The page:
© 2012 Margaret Sands

Thank You America!!

In keeping with our habit of taking weekends off-island to “get away from it all” (which really means get back to civilization and remind ourselves what it’s like to be in a place where you need shoes), Anna and I decided to venture to Hopkins for the weekend. Several of the islanders had suggested we go since Saturday was Hopkins Day and was supposed to be big doings.  A few friends from the island were also planning to go with us but had to back out at the last minute when they found out they had a big group coming for the weekend, stinking tourists.  So Anna and I ventured to town then to the bus station to catch a bus to Hopkins.  Hopkins is less than 45 minutes from Dangriga yet there are only two buses daily, one at 10:30 am and one at 5:30 pm, this scheduling oddity had thwarted our attempts to go the previous weekend.  This time the bus was way overcrowded due to the festivities and they stopped letting people on, insisting there would be another one.  This we found out meant that you could catch the bus to Placencia which would drop you at “the junction” and you could hitch hike the remaining 4 miles into town, not my cup of tea.  So we paired up with another American we met in the bus station and split a $70 BZ cab there ($35US).  Ten minutes in…

POW, our front tire blows out one minute after we pass “the stinking place” (the landfill outside town where we sent our beach sweep trash).  Darrel, our driver gets out and curses the tire which he’d bought two days before.  Of course he had lent his spare to his friend the night before and was out of credit on his phone so he couldn’t call anyone for help.  Enter Captain America!!

Ok so maybe he wasn’t really an American superhero but he was an intern at the American Embassy in Belmopan who had received a phone for his job.  It was a Razor (remember when those were cool?) but it had enough credit for an SOS call.  After about 45 minutes Darrel’s friend showed up with a beat up spare for Darrel and a ride to Hopkins for the three of us.  When we turned at the Junction we suddenly realized why Hopkins is so hard to get to despite the short distance.  The road is some terrible mix between dirt, gravel and a few misplaced chunks of asphalts.  In a sedan we could only go about 10 MPH while people hitch hiking in the backs of trucks passed us at 15 MPH but arrived coated in road dust.  Despite the obstacles we finally made it to Hopkins and eventually to Hopkins Day.  It turned out to be on the opposite end of town from the Drumming Center where we were staying which we learned after walking for 45 minutes in some serious heat without coming across any food source.  We were about to resort to cannibalism when we finally stumbled upon a restaurant, Frogs Point.  A couple of blocks later we found the festival.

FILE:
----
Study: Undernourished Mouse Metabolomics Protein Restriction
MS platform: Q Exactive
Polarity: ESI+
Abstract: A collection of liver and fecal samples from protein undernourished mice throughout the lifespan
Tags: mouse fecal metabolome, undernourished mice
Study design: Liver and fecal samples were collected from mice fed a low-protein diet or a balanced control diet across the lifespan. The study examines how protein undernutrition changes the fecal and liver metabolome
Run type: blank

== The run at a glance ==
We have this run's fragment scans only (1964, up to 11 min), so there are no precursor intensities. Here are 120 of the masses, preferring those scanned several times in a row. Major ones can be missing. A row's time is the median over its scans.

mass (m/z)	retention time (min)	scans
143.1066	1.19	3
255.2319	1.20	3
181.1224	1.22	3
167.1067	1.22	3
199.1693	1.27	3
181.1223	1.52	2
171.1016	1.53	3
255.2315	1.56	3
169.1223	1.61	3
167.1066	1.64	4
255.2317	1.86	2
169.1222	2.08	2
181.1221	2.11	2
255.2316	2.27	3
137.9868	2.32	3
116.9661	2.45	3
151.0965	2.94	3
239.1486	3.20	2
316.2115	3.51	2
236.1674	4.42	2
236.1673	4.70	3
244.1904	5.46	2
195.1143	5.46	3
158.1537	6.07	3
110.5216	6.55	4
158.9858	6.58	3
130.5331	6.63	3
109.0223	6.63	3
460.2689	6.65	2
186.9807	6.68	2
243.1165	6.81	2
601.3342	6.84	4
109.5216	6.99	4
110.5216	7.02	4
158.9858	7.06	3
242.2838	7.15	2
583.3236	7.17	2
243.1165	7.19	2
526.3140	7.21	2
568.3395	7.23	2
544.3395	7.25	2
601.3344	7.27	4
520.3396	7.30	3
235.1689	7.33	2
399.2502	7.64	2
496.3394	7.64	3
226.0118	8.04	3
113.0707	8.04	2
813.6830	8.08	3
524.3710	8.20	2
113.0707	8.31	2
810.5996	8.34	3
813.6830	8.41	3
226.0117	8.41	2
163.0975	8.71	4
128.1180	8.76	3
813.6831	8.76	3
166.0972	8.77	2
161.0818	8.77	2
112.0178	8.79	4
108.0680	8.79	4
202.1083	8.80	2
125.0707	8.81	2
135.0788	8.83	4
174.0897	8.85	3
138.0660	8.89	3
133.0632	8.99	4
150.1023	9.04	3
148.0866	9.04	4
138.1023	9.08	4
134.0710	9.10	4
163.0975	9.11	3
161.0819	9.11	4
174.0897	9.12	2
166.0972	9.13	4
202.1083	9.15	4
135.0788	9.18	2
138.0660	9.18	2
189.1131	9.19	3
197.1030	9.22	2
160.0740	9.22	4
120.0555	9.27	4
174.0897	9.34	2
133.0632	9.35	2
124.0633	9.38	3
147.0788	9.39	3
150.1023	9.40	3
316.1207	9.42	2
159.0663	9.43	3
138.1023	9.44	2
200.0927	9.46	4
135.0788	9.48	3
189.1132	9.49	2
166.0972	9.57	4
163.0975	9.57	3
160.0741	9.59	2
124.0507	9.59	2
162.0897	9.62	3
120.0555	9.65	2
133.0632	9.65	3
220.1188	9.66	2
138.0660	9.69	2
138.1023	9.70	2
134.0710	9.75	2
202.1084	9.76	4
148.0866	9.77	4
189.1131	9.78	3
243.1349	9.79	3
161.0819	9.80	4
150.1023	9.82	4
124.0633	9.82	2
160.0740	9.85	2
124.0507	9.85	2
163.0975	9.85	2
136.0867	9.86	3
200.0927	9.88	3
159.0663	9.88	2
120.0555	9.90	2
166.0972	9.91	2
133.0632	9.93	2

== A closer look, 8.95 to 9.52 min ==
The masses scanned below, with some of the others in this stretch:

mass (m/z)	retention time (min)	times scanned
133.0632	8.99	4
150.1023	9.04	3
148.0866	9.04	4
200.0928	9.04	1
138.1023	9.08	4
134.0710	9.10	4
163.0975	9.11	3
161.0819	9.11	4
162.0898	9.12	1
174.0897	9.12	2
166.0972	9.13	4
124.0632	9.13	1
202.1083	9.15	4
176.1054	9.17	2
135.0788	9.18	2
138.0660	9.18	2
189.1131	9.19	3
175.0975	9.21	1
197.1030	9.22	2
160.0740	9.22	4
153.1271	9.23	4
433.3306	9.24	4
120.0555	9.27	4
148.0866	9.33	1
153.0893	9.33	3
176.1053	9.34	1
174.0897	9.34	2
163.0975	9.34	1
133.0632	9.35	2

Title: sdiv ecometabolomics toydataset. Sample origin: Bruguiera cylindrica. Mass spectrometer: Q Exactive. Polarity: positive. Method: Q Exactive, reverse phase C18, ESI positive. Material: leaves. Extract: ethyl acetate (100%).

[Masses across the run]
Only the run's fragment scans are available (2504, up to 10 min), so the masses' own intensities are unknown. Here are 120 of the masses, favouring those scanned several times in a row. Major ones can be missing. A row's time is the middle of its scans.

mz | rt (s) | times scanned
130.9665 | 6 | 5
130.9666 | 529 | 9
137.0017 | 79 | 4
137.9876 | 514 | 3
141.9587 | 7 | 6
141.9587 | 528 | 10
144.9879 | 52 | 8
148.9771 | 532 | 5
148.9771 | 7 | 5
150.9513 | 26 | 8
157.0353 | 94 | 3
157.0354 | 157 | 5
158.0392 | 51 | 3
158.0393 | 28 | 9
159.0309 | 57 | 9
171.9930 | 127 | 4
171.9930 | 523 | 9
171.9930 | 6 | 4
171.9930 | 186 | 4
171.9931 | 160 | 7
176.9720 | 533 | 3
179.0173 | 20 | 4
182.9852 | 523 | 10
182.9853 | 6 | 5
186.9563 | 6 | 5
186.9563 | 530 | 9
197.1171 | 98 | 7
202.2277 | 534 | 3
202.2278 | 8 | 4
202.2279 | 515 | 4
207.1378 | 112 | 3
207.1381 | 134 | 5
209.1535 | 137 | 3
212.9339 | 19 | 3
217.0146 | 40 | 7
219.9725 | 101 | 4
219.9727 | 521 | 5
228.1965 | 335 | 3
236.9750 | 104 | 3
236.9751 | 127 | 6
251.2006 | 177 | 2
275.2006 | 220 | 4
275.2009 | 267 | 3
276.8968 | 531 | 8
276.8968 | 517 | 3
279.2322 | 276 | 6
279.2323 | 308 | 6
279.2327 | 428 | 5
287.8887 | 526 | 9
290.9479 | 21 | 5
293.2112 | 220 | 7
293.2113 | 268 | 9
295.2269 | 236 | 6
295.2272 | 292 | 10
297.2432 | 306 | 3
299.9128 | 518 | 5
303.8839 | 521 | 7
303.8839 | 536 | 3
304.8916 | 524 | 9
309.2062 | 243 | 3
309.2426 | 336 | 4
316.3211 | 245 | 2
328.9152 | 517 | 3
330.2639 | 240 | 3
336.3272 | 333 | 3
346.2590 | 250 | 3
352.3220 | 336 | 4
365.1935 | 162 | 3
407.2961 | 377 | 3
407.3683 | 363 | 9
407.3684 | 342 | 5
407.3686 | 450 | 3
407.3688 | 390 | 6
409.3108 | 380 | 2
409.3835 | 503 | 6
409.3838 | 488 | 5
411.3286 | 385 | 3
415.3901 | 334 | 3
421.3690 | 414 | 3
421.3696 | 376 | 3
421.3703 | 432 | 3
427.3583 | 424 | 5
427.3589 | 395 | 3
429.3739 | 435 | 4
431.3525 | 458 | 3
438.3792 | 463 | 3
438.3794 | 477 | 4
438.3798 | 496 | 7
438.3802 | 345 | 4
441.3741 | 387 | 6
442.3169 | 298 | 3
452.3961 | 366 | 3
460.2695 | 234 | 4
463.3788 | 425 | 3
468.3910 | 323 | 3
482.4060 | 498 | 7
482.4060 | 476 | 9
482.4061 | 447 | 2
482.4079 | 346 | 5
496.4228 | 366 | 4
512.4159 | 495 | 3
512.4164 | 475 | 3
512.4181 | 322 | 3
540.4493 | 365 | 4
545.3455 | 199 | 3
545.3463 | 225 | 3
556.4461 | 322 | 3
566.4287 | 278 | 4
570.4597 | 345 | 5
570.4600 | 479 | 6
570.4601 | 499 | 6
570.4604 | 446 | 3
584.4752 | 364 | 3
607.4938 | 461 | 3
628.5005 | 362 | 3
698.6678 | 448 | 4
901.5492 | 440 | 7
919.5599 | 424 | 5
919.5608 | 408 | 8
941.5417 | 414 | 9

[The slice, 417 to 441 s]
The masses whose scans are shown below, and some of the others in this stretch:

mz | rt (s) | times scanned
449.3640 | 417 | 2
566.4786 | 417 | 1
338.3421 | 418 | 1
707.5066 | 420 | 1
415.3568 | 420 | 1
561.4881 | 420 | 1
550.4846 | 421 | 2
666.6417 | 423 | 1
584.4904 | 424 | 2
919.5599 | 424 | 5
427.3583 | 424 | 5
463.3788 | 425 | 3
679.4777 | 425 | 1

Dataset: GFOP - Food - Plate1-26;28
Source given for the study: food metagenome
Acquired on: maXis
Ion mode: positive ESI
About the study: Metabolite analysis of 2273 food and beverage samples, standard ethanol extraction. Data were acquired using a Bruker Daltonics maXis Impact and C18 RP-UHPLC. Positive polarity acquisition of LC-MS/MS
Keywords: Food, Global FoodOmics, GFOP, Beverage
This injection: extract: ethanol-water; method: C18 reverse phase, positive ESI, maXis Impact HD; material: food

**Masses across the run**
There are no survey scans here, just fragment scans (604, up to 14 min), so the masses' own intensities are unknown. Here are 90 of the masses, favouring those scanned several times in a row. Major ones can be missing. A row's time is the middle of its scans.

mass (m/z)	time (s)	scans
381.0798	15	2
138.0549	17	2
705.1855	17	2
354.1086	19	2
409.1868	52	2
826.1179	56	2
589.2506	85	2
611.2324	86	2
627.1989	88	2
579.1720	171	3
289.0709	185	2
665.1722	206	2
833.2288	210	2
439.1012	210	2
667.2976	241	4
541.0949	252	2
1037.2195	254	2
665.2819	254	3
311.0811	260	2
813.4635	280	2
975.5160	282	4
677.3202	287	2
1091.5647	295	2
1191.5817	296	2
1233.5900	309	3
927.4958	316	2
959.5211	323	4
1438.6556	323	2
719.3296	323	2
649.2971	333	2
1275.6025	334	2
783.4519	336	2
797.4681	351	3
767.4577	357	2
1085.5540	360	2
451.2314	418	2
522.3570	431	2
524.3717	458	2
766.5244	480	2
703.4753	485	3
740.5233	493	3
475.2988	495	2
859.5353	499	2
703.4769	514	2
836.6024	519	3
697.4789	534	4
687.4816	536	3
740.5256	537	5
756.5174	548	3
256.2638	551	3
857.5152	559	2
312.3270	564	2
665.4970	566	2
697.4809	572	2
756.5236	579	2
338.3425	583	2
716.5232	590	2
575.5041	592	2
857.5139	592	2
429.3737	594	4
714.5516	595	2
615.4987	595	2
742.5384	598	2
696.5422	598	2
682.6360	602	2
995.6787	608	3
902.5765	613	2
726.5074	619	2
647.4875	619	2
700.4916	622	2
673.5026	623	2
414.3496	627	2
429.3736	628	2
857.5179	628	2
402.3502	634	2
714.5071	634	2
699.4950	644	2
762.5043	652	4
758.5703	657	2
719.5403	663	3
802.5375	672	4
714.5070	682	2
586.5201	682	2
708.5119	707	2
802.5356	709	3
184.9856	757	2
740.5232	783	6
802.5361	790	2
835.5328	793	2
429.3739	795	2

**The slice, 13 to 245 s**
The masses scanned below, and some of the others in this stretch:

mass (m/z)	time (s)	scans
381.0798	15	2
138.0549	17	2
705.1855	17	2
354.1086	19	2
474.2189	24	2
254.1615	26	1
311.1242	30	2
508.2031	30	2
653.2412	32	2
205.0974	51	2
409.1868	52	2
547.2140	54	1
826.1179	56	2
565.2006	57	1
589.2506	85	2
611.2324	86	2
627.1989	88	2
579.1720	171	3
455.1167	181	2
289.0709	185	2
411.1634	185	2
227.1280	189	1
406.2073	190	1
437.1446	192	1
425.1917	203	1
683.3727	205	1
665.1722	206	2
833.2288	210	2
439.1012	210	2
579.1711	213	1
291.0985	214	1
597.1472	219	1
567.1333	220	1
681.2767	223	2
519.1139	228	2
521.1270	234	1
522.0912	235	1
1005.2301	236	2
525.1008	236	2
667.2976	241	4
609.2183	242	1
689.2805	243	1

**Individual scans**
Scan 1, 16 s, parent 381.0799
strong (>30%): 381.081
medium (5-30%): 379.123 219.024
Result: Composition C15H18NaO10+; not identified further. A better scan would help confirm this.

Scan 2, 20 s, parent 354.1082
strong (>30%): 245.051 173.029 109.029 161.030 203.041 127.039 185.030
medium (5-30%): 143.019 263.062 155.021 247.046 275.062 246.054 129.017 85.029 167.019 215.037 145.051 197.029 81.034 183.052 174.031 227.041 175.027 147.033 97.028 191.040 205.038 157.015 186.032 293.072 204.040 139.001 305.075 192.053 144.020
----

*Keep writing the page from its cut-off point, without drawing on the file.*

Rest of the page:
Hopkins day was pretty big and very well populated, but very different from Lobsterfest.  The focus seemed to be mostly on local groups and organizations fundraising and spreading awareness which was cool but I kind of missed all the yummy food options.  There were also way fewer tourists (we saw maybe 5 others the whole day) which was refreshing but also meant we got a lot of attention.  This was much more of a community event where families went, established a beach-head, and greeted everyone they knew as they milled about.  At first we felt sort of out of place there since this wasn’t our community but after a few minutes we ran into someone we knew.  Margot, a friend from the island was there with some of her friends so we stayed and chatted with her for a bit before going to check out the activities by the water.  Once there we ran into yet another island acquaintance and his posse.  We hung with them for most of the day then went back for naps.  We went out around 10pm to enjoy the nighttime festivities but were disappointed to see everyone walking the opposite direction.  We figured this meant that we had already missed the party until we ran into our friend again who informed us that things hadn’t started yet but people were just going to change from their day to night outfits.  We walked into King Cassava following the sound of a Garifuna drum performance and there was another friend, Omar, playing the turtle shells.  By this time we were feeling very cool and local and thinking that we had just about earned our Belizean citizenship.  Unfortunately I think we lost it when we realized at 1 AM that the party was just about to start at “The Court” (a basketball court in a park turned club for the night) and we had to admit that living on an island whose only bar usually closes by 10 PM had taken its toll.  We called it quits for the night but were still proud of our insider glimpse into true local life.

Another reason I will never be a true Belizean is the phenomenon depicted here, one we’ve also seen in Caye Caulker and Dangriga.  I just don’t get it.  So you get up you get dressed and you go to a festival with hundreds of people where you’re guaranteed to run into nearly everyone you know, WHY THE HAIR ROLLERS???  Who or what can she possibly be preparing for that’s bigger than this?  Running to the store in the afternoon with rollers in when you’ve got a party that night I understand, I am from the South after all.  Even dropping the kids off at school or something and just staying in the car and hoping no one notices ok.  But neglecting to remove or at least cover the rollers for the single biggest celebration this town has all year, completely eludes me.  But hey maybe I’m just behind on the trends and by this time next year we’ll all be walking around sporting rollers at major social events.  Until then, or until I find out that this lady was really just stopping by Hopkins day on her way to the Belizean Grammys, I will remain baffled by one of the many great mysteries of Belize.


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